There funds are enabling Pheasants Forever to acquire in fee title approximately 86 acres of habitat along the borders of existing Wildlife Management Areas (WMA) or Waterfowl Production Areas (WPA) in LeSueur, Lincoln, or Rice counties and convey the lands to a public agency for long term stewardship and protection. These strategic acquisitions will leverage and expand the existing habitat, water quality, and recreation benefits already provided by existing protected lands.
The Minnesota Valley National Wildlife Refuge Trust is using this appropriation to purchase a total of approximately 80 acres of high quality grasslands and wetlands in Blue Earth or Le Sueur County to be managed as a federal Waterfowl Production Area (WPA) in the Minnesota Valley Wetland Management District.
Overall Project Outcome and Results
The Minnesota Valley Trust acquired 78.5 acres of priority lands in Lincoln Township of Blue Earth County to expand the Lincoln Waterfowl Production Area for the Minnesota Valley Refuge and Wetland Management District, US Fish and Wildlife Service. Of the 78.5 acres, 21 acres were acquired with Environment and Natural Resources Trust Fund; the other 56.5 acres were acquired with nonprofit / other, non-state funds.
Woody biomass energy systems have shown themselves to offer more locally-based, stable energy supplies for some communities. Itasca Community College is using this appropriation to design a renewable energy system based on woody biomass that will serve as a demonstration and educational tool in the region.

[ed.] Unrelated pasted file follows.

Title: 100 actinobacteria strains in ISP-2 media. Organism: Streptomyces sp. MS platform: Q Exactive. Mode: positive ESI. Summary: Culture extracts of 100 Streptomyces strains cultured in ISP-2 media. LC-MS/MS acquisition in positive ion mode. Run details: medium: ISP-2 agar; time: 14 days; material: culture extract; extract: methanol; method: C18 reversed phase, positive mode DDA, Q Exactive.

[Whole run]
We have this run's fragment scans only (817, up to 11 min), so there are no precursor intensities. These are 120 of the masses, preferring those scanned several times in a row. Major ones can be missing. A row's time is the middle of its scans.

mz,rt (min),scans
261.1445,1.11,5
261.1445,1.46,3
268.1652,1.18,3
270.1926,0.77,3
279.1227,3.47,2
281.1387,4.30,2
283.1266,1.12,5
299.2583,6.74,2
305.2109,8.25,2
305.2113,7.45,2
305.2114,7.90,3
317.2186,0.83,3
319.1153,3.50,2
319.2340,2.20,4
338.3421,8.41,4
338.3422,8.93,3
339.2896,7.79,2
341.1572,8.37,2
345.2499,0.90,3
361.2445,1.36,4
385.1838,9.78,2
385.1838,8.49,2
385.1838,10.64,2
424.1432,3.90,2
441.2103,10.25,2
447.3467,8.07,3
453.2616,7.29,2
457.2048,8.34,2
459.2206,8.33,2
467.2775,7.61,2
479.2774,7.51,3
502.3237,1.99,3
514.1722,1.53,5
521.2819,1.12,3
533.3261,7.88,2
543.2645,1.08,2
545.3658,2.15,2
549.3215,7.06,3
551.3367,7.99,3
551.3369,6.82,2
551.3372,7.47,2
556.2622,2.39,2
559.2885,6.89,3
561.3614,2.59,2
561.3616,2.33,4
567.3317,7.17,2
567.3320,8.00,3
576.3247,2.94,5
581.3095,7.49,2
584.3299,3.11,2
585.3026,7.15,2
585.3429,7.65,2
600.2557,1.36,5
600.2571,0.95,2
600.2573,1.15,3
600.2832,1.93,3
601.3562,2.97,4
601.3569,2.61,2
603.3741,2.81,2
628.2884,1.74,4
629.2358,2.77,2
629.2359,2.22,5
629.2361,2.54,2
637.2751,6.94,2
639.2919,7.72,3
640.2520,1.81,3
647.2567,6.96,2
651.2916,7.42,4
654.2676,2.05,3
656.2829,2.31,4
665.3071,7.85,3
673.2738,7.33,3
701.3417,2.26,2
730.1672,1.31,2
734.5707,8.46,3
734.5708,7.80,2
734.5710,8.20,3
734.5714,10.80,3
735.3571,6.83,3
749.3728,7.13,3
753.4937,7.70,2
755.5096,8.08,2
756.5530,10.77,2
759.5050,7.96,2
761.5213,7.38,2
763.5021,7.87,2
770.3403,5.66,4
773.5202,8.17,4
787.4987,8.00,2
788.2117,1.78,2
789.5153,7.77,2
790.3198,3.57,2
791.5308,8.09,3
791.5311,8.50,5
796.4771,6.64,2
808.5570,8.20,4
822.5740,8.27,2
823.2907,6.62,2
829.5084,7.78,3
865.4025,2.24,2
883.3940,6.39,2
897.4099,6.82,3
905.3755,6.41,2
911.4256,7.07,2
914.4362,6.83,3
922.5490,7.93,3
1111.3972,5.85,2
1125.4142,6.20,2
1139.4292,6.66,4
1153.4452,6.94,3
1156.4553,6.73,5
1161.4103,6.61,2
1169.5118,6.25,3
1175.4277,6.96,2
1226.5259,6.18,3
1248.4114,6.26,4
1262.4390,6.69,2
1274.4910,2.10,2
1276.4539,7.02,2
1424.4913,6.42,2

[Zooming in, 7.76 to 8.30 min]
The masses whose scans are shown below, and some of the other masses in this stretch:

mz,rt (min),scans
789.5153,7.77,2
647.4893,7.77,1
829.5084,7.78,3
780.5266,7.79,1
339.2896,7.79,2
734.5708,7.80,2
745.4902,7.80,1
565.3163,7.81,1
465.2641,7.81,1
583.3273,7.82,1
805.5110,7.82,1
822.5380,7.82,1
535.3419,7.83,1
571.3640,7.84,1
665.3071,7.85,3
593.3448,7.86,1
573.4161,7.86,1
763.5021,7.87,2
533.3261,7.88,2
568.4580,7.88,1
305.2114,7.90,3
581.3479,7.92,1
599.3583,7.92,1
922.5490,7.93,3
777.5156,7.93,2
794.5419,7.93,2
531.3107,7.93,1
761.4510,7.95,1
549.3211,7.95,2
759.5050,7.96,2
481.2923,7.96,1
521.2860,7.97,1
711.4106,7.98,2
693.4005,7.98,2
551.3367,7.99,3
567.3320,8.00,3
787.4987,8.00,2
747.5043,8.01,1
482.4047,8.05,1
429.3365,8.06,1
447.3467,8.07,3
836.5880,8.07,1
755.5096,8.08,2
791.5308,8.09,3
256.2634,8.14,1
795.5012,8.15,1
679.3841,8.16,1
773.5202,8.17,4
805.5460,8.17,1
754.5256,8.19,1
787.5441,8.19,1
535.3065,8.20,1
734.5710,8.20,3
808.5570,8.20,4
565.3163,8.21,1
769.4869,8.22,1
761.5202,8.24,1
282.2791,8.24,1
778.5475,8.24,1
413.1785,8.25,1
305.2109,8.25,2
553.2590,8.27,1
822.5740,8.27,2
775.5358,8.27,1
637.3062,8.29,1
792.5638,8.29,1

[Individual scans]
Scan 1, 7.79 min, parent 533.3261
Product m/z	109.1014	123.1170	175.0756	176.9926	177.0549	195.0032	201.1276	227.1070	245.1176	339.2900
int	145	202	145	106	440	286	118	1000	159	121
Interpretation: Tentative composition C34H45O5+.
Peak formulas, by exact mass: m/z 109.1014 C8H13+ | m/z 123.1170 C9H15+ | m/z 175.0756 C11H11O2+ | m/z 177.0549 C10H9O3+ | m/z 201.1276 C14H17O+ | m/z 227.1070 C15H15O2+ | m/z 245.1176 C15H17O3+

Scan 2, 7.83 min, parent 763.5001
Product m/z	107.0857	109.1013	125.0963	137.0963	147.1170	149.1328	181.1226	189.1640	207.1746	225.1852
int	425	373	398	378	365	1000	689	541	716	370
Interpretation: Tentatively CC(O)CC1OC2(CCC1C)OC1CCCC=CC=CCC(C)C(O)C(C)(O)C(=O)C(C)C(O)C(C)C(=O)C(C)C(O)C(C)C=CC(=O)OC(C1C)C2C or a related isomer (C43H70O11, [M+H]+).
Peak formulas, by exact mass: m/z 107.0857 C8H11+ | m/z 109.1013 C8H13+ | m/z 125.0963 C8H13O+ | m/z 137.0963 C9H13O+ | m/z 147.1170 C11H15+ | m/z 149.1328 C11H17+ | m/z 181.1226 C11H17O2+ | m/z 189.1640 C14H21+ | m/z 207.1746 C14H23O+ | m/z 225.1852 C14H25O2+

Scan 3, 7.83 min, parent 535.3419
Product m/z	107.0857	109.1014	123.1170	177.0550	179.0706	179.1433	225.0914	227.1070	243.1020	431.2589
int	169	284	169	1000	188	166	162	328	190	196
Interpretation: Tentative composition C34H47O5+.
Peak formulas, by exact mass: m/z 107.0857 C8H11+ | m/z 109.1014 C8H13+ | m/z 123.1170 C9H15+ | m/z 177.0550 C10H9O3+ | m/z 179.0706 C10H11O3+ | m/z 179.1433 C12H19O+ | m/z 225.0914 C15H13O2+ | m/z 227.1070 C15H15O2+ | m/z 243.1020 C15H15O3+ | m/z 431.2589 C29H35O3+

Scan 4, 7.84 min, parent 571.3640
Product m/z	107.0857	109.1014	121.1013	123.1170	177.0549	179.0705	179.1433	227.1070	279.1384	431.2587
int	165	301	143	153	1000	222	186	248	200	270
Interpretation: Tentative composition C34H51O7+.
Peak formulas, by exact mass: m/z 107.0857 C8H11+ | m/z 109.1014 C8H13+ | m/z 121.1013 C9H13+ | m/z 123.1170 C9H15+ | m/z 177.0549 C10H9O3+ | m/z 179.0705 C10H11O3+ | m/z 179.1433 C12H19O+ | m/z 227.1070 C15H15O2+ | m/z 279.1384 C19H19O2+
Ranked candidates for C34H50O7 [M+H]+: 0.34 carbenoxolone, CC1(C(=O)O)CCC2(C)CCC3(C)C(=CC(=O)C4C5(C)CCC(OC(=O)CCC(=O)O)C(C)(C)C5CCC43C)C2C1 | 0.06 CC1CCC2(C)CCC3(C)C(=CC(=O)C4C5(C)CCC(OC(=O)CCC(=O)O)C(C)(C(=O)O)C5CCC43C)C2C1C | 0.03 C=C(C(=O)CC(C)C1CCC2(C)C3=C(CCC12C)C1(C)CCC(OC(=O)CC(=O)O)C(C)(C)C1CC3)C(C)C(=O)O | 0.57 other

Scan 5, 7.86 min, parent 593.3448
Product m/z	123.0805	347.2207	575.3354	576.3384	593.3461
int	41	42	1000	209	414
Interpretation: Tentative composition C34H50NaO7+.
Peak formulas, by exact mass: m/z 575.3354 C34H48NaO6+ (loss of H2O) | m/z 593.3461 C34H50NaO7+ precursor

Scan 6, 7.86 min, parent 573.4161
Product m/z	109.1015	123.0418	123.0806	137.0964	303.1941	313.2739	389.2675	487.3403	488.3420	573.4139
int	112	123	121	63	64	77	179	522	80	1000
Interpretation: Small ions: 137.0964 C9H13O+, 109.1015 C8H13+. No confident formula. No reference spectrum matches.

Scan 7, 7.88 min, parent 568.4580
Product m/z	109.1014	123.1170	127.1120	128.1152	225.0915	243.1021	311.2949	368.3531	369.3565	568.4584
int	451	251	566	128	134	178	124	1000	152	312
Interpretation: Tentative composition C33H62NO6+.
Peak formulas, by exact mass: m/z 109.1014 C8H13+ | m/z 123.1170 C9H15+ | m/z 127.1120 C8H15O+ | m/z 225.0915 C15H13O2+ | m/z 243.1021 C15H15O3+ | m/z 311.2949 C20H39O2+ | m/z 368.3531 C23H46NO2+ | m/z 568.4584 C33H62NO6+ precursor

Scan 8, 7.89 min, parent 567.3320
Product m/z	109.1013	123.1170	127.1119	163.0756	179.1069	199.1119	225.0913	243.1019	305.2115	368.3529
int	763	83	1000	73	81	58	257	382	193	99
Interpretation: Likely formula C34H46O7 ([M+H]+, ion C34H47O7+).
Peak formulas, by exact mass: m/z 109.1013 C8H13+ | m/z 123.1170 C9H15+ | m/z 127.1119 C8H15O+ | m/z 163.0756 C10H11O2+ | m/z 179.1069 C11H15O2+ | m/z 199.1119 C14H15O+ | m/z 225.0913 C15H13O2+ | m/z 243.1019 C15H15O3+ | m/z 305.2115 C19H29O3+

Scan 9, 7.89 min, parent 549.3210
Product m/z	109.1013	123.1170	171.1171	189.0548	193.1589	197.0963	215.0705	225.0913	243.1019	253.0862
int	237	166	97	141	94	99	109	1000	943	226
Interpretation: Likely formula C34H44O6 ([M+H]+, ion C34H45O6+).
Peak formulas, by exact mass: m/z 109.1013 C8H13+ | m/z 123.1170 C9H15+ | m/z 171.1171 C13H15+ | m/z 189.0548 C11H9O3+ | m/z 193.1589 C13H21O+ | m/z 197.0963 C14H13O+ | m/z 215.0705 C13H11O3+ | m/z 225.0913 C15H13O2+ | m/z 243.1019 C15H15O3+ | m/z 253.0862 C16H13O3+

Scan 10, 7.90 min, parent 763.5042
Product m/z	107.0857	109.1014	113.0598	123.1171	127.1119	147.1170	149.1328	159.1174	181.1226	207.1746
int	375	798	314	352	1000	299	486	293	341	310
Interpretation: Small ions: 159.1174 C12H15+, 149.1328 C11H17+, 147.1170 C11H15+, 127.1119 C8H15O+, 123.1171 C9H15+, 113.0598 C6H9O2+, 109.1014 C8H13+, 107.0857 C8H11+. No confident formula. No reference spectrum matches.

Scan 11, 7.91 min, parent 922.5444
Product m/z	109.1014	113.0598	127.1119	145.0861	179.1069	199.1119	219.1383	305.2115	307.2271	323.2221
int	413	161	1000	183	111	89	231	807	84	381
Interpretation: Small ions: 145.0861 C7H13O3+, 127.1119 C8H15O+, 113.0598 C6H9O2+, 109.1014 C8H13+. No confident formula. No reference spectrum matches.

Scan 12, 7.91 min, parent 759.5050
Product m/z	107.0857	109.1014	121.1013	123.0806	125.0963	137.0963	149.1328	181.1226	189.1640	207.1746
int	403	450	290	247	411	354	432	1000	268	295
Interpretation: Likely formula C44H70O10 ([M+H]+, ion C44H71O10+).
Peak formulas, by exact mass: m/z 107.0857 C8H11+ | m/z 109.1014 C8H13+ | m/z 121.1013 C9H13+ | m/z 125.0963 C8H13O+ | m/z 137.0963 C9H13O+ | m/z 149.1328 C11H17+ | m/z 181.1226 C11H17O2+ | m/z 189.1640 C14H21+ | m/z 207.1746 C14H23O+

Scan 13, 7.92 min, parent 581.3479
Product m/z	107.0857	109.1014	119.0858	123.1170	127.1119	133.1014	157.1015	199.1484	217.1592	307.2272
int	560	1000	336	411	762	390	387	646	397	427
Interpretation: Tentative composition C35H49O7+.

The Minnesota Land Trust provides coordination, mapping, and data management for the Metropolitan Conservation Corridors partnership. Funds are being used to coordinate the partnership, guide strategic outreach and implementation efforts, manage project data, and provide reporting and mapping of accomplishments.
Friends of the Mississippi is using this appropriation to restore and enhance approximately 163 acres of permanently protected prairie and forest lands in Dakota, Washington, Ramsey, and Hennepin counties in order increase the amount of high quality habitat within designated conservation corridors. Specific activities will include updating management plans, soil preparation, prescribed burning, native vegetation installation, woody encroachment removal, and invasive species control.
These funds will enable Great River Greening to restore approximately 121 acres of permanently protected forests, savanna, prairie, and wetland habitat and 0.18 miles of shoreland habitat while engaging hundreds of volunteers in the stewardship of the Metropolitan area's remaining natural areas. Specific activities include invasive species control, seeding/planting, prescribed burning, and other associated activities.
Through this appropriation Dakota County plans to permanently protect approximately 287 acres along rivers, including the Vermillion and Cannon Rivers, by securing conservation easements from willing landowners. For all acres protected, natural resource management plans will be prepared to ensure their long term stewardship. Additionally, restoration and enhancement activities are expected to occur on approximately 75 acres.